Wild Horse Island Flathead Lake
Just the name, wild horse island flathead lake, evokes legend and intrigue. A short boat ride from Polson lands visitors on this stunningly beautiful and primitive 2,000-acre State Park, home to an untamed herd of horses, miles of mountainous shoreline bounded by a spectacularly clean lake and wildflower-filled meadows. The place reeks of natural beauty but is also steeped in history. Centuries-old Native American legend is woven with latter-day tales of speculative homesteaders, eccentric dreamers and ambitious developers.
In the early years of the 20th century, the government opened parcels on Wild Horse to homesteading. A real estate speculator from Minnesota, Colonel Almond White, snapped up many of them. His grand plans included lakesides villas, a summer camp for Scouts and Campfire Girls, a power plant on a creek, farmland, Arabian and Thoroughbred horse operations and hundreds of homesites. He even envisioned a celestial observatory on the island’s highest peak. Ultimately, only a few families made their mark on the island. A man named Herman Schnitzmeyer was one of them, claiming 160 acres on the island’s southeast side. He spent the winter of 1913-14 on the island, battling isolation and, by his own account, near starvation. A skilled photographer, he created a self-portrait shortly after his time on the island that hints at his harrowing experience.
The island earned its name because the Kootenai Indians would cross Flathead Lake to bring their herds of horses to Wild Horse, supposedly to protect them from warring tribes who were trying to steal them. Though details are sketchy, there appears to be some truth to this story, says Amy Grout, a Montana Fish, Wildlife and Parks (FWP) ranger who oversees Wild Horse and other agency-managed islands and parks on Flathead Lake. Grout points to talks with Kootenai historians and also her own observations, noting that herders were probably able to ferry their horses to and from the island across a stretch of water that was much shorter than the current distance between Wild Horse and Cromwell Island.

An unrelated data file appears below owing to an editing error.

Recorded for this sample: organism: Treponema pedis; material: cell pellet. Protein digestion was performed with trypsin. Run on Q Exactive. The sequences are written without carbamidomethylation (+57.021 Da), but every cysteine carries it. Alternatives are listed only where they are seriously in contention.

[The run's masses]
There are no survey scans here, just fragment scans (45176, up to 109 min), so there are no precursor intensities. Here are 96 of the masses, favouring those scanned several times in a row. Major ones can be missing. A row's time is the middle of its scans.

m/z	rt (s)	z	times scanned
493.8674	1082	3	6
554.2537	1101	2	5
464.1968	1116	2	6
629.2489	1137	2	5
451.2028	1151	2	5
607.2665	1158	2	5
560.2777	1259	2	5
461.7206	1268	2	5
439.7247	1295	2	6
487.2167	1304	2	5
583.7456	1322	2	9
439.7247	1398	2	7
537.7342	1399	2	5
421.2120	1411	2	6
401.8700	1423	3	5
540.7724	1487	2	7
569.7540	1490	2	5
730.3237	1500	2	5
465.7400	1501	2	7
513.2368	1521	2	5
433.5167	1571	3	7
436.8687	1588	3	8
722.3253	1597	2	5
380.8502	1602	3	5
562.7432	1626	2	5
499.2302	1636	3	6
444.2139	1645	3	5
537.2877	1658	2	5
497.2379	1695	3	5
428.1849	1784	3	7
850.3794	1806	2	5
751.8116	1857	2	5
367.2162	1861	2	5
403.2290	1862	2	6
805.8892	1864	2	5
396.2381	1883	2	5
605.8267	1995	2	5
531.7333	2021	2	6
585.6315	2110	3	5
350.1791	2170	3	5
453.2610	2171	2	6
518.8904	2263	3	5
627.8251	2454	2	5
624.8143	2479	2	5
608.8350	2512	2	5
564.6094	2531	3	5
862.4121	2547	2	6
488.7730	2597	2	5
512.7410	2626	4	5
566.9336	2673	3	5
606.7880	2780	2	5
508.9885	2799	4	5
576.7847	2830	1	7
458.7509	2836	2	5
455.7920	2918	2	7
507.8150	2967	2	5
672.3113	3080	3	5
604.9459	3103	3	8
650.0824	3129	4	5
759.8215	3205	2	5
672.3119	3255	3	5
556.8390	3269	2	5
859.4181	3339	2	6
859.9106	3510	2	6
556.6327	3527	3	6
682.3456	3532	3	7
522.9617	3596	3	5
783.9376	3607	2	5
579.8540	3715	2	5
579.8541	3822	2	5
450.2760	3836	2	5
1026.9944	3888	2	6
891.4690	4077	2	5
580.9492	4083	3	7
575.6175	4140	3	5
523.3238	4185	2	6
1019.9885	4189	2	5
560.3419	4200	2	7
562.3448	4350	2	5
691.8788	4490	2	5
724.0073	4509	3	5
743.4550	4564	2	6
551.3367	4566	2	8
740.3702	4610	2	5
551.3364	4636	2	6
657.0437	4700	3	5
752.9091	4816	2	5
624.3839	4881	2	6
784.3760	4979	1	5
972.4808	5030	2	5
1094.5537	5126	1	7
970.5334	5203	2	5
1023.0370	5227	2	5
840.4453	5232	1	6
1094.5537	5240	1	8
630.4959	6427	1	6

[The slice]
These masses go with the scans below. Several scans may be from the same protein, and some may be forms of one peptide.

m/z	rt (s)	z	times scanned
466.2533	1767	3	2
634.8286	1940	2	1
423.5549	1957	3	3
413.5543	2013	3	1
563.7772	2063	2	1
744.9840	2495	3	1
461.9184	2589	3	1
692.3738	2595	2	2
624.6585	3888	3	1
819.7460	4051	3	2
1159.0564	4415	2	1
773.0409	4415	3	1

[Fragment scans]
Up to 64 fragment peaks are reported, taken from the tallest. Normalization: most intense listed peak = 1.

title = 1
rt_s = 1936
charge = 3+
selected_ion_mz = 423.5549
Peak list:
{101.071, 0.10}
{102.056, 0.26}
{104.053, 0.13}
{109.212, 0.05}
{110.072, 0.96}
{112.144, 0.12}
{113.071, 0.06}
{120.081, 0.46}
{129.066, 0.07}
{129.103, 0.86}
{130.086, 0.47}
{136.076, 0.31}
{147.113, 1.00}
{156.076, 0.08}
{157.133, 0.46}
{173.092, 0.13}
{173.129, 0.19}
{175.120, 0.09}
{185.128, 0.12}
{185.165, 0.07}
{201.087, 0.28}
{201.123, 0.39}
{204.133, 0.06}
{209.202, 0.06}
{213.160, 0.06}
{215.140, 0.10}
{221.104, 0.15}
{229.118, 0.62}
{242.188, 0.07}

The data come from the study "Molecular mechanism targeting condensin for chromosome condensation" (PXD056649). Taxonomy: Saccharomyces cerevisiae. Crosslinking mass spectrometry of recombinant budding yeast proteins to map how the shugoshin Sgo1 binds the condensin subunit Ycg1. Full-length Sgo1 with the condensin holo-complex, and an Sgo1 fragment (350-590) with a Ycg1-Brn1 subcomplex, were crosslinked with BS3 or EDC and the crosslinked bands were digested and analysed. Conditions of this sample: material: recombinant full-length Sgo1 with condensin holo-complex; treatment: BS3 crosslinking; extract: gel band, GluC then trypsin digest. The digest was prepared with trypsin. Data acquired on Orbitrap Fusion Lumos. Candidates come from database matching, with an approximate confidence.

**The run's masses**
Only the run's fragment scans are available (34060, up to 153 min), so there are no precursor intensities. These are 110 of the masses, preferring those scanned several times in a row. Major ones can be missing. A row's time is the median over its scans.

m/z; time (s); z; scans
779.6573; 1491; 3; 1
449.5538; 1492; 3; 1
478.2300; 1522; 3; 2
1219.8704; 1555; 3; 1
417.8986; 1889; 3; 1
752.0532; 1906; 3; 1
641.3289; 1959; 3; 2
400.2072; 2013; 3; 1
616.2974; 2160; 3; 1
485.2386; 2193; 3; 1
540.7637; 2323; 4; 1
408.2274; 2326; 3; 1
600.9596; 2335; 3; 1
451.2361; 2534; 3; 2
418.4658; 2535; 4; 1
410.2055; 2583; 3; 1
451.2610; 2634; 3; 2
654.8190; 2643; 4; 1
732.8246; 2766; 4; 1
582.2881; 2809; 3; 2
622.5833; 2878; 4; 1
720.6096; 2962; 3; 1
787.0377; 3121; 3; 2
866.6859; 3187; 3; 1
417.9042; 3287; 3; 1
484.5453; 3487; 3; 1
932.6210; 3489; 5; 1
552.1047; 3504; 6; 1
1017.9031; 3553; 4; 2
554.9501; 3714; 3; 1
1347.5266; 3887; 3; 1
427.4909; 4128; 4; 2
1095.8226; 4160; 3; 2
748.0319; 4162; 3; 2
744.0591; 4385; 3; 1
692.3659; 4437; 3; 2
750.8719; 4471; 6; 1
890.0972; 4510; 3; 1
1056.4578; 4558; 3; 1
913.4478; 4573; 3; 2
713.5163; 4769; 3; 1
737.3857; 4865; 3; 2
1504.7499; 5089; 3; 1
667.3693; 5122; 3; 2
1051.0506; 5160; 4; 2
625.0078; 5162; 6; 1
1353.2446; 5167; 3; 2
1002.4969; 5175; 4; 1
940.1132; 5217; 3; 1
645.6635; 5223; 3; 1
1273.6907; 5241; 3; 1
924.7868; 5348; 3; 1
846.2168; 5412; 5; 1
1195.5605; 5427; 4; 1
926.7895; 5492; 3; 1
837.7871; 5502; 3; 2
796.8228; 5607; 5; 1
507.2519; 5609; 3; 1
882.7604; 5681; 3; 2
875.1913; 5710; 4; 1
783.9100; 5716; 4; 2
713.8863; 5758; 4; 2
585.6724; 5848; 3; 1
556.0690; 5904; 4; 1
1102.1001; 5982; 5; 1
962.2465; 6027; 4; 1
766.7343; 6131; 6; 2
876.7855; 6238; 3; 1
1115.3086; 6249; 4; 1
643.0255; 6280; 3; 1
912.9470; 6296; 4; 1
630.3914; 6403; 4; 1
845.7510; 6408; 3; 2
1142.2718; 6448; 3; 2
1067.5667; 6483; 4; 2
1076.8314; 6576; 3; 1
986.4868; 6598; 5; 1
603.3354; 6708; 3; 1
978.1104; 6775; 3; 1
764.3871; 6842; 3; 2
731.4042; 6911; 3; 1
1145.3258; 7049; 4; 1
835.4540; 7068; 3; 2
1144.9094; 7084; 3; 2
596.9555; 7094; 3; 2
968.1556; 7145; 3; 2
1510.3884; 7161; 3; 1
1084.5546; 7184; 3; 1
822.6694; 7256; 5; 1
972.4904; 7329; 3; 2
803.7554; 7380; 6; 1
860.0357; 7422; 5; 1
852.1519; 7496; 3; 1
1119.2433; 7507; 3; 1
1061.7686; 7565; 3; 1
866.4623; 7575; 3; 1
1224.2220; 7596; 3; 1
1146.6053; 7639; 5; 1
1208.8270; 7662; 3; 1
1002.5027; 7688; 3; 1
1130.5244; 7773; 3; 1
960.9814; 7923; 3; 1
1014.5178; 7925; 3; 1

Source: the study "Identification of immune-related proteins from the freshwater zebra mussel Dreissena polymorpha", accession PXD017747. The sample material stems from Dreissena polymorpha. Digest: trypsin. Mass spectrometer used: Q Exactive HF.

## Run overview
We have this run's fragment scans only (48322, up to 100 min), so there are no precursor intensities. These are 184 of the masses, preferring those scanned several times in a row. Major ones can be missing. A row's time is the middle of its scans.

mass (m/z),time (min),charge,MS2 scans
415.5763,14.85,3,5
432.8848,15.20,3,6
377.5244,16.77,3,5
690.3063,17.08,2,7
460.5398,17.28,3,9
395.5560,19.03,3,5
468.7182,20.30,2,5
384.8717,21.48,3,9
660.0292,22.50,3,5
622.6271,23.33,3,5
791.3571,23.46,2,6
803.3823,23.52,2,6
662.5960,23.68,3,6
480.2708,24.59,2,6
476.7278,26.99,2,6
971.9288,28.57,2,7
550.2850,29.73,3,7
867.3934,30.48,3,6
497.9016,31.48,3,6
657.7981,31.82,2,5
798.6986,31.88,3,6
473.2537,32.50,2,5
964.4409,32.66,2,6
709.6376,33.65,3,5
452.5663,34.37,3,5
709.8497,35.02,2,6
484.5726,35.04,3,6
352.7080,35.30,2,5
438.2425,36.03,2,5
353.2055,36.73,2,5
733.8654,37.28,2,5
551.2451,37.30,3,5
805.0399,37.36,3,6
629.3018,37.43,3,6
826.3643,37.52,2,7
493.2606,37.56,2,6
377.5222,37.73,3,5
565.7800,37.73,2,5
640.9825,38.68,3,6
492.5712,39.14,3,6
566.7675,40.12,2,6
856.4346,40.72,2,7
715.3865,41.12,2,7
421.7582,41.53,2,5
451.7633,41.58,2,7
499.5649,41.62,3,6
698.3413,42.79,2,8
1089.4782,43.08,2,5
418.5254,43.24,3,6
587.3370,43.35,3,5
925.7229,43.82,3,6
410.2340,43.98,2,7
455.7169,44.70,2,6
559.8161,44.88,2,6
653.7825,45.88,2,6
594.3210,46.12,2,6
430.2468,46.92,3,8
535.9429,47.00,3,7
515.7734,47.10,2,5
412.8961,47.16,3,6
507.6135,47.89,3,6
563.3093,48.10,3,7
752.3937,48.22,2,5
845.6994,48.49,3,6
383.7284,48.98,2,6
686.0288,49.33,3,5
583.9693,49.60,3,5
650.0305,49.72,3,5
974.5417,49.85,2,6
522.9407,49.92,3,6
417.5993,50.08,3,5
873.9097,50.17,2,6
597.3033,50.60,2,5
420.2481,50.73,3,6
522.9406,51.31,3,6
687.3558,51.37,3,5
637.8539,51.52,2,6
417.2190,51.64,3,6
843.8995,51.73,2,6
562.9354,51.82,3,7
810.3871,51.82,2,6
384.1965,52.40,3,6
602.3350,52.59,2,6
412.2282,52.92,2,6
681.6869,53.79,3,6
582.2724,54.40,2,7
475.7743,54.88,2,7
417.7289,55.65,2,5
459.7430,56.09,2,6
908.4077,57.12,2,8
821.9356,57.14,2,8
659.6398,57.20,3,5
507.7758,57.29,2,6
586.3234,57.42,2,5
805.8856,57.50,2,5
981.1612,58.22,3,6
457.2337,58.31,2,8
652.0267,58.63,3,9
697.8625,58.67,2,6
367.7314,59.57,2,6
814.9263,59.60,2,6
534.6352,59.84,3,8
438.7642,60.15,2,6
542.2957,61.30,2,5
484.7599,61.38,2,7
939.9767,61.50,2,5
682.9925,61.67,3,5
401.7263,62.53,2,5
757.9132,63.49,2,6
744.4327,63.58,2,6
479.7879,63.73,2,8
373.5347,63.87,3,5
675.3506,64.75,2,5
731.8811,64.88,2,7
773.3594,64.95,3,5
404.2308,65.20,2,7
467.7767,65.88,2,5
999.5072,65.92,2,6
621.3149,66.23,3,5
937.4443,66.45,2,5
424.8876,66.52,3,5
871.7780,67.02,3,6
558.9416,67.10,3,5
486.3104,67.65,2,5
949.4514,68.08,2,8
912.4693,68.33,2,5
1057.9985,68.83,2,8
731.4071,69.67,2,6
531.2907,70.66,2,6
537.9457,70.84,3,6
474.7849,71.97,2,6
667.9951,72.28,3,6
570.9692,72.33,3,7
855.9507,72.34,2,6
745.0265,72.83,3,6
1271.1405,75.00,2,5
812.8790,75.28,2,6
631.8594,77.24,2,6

One of the few families to actually build a house on Wild Horse was the Edingtons. The couple built a lodge on the west end of the island in 1910 and entertained guests with horseback rides and boating. But in 1934, a powerful afternoon storm brought waves that washed over their dock and drowned Edington and his caretaker. The couple left the island soon thereafter and never returned. Lewis Penwell, a Helena attorney, politician and sheep rancher, bought the lodge and the remaining Edington property and operated it as a dude ranch for a while before hatching his plan to turn the island into a game refuge. He stocked the island with mule deer, turkeys and bighorn sheep.
Today, the park is open year-round but spring and fall are best for balancing comfortable temperatures with lower crowds. Winter is also possible, but chilly temps and the fact that Flathead Lake typically freezes over limit opportunities to explore the island. wild horse island flathead lake